Blocking is probably occurring when the Tableau queries take a long time to complete, blocking the updates from occurring, and creating the impression of slowness.

Brent Ozar has an excellent set of tools that can help understand performance problems. Specifically around blocking, this page contains a load of great resources.

By the way, it looks to me like that update statement in your question looks perfectly well-formed to me. I see nothing wrong with it as shown. If you provide query plans for the queries and update statements that are problematic, I'll provide more definitive advice.

  • 2
    If it turns out to be blocking, consider switching READ_COMMITTED_SNAPSHOT on, on the database. This will eliminate blocking between an INSERT or UPDATE and a reporting query . See technet.microsoft.com/en-us/library/ms175095(v=sql.105).aspx – David Browne - Microsoft Aug 11 '17 at 17:42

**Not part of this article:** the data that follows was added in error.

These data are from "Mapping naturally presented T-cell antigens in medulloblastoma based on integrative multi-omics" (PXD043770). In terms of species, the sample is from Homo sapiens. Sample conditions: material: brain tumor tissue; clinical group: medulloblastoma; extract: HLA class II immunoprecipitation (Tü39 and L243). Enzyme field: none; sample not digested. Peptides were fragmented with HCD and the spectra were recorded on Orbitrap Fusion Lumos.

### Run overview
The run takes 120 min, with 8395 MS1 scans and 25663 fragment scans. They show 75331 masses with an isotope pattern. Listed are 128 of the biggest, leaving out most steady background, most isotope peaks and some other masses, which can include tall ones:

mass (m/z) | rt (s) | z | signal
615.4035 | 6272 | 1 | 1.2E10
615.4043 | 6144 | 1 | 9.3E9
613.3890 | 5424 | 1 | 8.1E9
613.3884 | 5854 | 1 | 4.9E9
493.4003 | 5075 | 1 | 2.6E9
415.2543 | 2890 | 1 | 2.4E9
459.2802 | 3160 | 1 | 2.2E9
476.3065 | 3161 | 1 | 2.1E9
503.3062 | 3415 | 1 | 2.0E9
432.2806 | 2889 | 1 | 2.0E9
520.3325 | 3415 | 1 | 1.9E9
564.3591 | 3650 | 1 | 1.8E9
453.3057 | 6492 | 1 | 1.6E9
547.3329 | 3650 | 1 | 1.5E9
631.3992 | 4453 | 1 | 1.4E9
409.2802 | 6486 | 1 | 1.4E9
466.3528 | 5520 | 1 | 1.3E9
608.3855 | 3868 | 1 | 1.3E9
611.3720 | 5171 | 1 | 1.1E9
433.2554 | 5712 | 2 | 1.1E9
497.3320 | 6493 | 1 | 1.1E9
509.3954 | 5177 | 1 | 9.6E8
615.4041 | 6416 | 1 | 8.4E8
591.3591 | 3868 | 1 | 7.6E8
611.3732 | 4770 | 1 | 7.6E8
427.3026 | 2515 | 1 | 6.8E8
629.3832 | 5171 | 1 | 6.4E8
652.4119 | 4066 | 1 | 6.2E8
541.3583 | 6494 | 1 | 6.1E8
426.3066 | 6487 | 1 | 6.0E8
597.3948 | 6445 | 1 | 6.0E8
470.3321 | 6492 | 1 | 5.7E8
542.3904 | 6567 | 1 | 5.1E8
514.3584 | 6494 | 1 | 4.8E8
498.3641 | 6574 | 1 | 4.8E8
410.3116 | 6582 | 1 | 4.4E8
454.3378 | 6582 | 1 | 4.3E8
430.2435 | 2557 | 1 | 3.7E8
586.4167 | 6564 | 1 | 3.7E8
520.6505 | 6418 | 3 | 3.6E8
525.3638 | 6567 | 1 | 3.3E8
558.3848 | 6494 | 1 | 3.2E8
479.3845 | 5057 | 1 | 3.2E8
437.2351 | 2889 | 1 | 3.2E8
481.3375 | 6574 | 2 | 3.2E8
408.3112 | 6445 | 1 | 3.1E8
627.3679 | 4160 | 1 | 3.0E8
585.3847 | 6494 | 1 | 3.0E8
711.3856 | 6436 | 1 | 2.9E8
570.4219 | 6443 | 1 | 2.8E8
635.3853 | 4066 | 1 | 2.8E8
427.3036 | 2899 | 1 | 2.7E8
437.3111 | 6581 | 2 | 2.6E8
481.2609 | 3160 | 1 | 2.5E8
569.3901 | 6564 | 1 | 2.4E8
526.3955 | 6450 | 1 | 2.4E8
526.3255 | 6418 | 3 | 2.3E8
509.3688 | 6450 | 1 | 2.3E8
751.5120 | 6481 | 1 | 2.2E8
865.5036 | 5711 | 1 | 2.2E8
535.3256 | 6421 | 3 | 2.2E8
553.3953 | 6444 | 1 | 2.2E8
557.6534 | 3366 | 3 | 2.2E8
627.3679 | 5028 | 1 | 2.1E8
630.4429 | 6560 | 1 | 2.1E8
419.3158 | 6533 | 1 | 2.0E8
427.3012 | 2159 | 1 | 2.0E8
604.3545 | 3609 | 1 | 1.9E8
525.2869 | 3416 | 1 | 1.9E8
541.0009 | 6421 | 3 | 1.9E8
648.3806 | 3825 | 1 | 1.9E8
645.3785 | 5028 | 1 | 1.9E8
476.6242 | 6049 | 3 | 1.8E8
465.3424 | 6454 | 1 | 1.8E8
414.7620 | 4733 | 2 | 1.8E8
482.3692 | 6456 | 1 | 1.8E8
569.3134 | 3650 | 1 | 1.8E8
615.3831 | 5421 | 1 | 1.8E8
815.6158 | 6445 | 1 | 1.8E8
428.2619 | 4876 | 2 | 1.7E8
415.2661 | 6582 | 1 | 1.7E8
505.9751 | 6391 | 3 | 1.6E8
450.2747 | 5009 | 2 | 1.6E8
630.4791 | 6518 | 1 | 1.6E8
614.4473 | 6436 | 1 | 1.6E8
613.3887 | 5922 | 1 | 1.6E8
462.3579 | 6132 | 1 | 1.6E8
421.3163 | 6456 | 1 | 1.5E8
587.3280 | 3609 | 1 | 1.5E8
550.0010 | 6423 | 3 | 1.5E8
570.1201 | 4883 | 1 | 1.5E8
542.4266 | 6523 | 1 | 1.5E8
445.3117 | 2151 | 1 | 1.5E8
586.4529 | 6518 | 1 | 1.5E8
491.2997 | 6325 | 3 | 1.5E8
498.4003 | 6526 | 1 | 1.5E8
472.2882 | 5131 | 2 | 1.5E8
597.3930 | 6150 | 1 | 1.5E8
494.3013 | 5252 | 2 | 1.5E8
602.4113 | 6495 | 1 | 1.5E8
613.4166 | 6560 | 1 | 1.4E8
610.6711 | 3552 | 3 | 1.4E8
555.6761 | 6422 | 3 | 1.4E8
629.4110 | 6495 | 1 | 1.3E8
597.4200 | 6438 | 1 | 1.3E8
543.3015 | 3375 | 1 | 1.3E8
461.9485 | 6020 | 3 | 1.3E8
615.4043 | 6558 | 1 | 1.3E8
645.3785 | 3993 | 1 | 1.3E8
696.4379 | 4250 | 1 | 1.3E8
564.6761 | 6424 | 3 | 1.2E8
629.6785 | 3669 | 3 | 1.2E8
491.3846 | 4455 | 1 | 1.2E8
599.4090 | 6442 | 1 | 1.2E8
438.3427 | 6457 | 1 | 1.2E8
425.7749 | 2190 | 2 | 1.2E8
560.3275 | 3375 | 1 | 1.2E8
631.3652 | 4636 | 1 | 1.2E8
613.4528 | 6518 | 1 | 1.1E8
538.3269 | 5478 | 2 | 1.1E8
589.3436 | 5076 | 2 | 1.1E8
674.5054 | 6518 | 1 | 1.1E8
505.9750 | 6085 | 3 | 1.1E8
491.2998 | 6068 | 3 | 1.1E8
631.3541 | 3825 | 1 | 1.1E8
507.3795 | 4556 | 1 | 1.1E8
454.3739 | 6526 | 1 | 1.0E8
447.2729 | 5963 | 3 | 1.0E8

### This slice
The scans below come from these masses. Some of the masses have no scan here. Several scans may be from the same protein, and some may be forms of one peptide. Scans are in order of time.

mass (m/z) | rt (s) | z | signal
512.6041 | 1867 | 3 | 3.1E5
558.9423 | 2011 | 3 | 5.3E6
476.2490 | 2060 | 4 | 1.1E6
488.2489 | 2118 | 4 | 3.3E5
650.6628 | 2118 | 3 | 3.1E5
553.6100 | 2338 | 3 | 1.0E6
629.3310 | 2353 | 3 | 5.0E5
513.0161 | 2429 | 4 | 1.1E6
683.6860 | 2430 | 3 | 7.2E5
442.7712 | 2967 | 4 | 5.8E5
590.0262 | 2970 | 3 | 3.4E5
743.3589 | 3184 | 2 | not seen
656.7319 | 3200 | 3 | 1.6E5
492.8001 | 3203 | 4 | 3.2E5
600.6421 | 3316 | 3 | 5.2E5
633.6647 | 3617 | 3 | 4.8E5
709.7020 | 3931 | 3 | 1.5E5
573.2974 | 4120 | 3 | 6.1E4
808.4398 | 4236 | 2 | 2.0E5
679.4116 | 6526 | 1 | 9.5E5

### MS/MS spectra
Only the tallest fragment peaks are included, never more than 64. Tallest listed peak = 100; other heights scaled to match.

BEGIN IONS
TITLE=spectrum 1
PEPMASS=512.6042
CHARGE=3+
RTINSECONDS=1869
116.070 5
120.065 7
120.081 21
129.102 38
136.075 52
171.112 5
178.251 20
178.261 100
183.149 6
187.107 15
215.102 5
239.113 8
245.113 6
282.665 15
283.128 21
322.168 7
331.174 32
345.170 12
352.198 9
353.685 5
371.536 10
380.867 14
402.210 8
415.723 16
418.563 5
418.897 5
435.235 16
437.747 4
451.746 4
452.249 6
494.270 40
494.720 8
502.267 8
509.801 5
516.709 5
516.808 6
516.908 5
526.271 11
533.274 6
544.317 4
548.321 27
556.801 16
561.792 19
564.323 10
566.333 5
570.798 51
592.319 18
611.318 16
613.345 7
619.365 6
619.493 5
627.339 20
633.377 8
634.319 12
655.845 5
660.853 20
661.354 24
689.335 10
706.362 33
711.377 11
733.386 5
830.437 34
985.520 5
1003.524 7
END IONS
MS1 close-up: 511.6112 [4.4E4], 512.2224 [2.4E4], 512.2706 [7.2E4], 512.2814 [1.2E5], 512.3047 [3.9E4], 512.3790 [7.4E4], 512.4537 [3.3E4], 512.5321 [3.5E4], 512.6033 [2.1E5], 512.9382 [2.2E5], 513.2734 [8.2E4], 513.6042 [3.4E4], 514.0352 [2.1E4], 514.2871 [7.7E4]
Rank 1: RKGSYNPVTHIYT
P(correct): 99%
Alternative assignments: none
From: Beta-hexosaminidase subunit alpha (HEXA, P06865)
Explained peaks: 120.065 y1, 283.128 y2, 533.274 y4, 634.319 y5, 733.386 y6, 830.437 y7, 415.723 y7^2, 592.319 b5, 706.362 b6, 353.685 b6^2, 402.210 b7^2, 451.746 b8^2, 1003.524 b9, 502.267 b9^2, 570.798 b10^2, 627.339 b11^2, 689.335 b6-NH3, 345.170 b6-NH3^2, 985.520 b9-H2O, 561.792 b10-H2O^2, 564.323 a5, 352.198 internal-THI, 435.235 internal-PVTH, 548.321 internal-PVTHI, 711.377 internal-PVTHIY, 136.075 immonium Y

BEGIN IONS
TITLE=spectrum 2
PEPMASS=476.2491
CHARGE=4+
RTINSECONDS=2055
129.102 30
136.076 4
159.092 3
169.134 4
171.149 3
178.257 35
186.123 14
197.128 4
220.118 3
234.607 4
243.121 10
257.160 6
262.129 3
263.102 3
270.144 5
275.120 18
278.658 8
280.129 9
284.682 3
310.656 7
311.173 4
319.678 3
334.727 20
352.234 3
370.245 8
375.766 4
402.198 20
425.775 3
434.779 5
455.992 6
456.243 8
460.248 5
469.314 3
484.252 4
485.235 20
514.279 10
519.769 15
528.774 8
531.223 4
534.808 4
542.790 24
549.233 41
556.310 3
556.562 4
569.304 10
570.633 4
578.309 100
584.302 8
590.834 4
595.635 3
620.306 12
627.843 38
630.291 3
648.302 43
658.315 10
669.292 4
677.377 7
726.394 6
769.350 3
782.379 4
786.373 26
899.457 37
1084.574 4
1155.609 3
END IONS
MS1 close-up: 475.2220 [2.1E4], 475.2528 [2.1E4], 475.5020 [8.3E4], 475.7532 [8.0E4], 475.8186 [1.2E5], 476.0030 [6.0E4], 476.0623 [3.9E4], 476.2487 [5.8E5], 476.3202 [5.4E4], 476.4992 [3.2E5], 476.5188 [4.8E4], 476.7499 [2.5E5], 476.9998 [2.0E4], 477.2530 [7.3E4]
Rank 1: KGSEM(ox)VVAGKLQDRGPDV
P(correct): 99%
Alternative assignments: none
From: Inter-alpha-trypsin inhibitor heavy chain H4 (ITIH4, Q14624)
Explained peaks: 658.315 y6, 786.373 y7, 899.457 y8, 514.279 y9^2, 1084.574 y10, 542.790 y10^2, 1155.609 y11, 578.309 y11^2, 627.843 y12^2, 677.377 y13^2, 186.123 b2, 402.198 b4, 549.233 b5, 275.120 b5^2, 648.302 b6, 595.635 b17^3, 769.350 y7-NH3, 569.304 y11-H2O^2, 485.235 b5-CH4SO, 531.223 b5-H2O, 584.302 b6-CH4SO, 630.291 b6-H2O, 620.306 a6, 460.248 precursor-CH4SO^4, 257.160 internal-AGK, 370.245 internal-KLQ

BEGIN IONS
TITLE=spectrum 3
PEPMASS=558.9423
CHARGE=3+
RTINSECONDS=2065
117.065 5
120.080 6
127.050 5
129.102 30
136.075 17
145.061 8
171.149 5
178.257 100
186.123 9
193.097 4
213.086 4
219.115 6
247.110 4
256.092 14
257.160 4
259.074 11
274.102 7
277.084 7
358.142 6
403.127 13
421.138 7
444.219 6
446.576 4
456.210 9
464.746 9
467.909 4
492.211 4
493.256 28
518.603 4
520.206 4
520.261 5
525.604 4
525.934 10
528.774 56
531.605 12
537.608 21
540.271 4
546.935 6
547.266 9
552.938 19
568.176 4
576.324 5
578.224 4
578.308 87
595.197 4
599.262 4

• True. I've used READ_COMMITTED_SNAPSHOT with great success. I'm a little reluctant to just flat-out recommend it without understanding the precise impact on the OPs workload. – Max Vernon Aug 11 '17 at 17:46
  • Yes it's something that the developer needs to approve (and test). Performance is rarely the issue, rather it's queries that the developer expects to block, suddenly don't. Eg if the application selects a row and immediately tries to update that row, the select now not block if another session is in the middle of an update. – David Browne - Microsoft Aug 11 '17 at 17:51
  • Thanks @DavidBrowne-Microsoft, I have recommended that and we're investigating. We did find some connections from an old Tableau development server that appeared to be silently blocking (wasn't showing up when I ran a blocking query but the BI team noticed the hostname of the connection) so we're re-testing now that we've disabled that. – Fred Shope Aug 14 '17 at 13:48

That update is probably not the problem.

There are probably some selects that are holding a read lock and it takes a while for it to get an update lock.

Look at the selects that are used the most. Does the application hold on for example process DataReader that leaves the select active?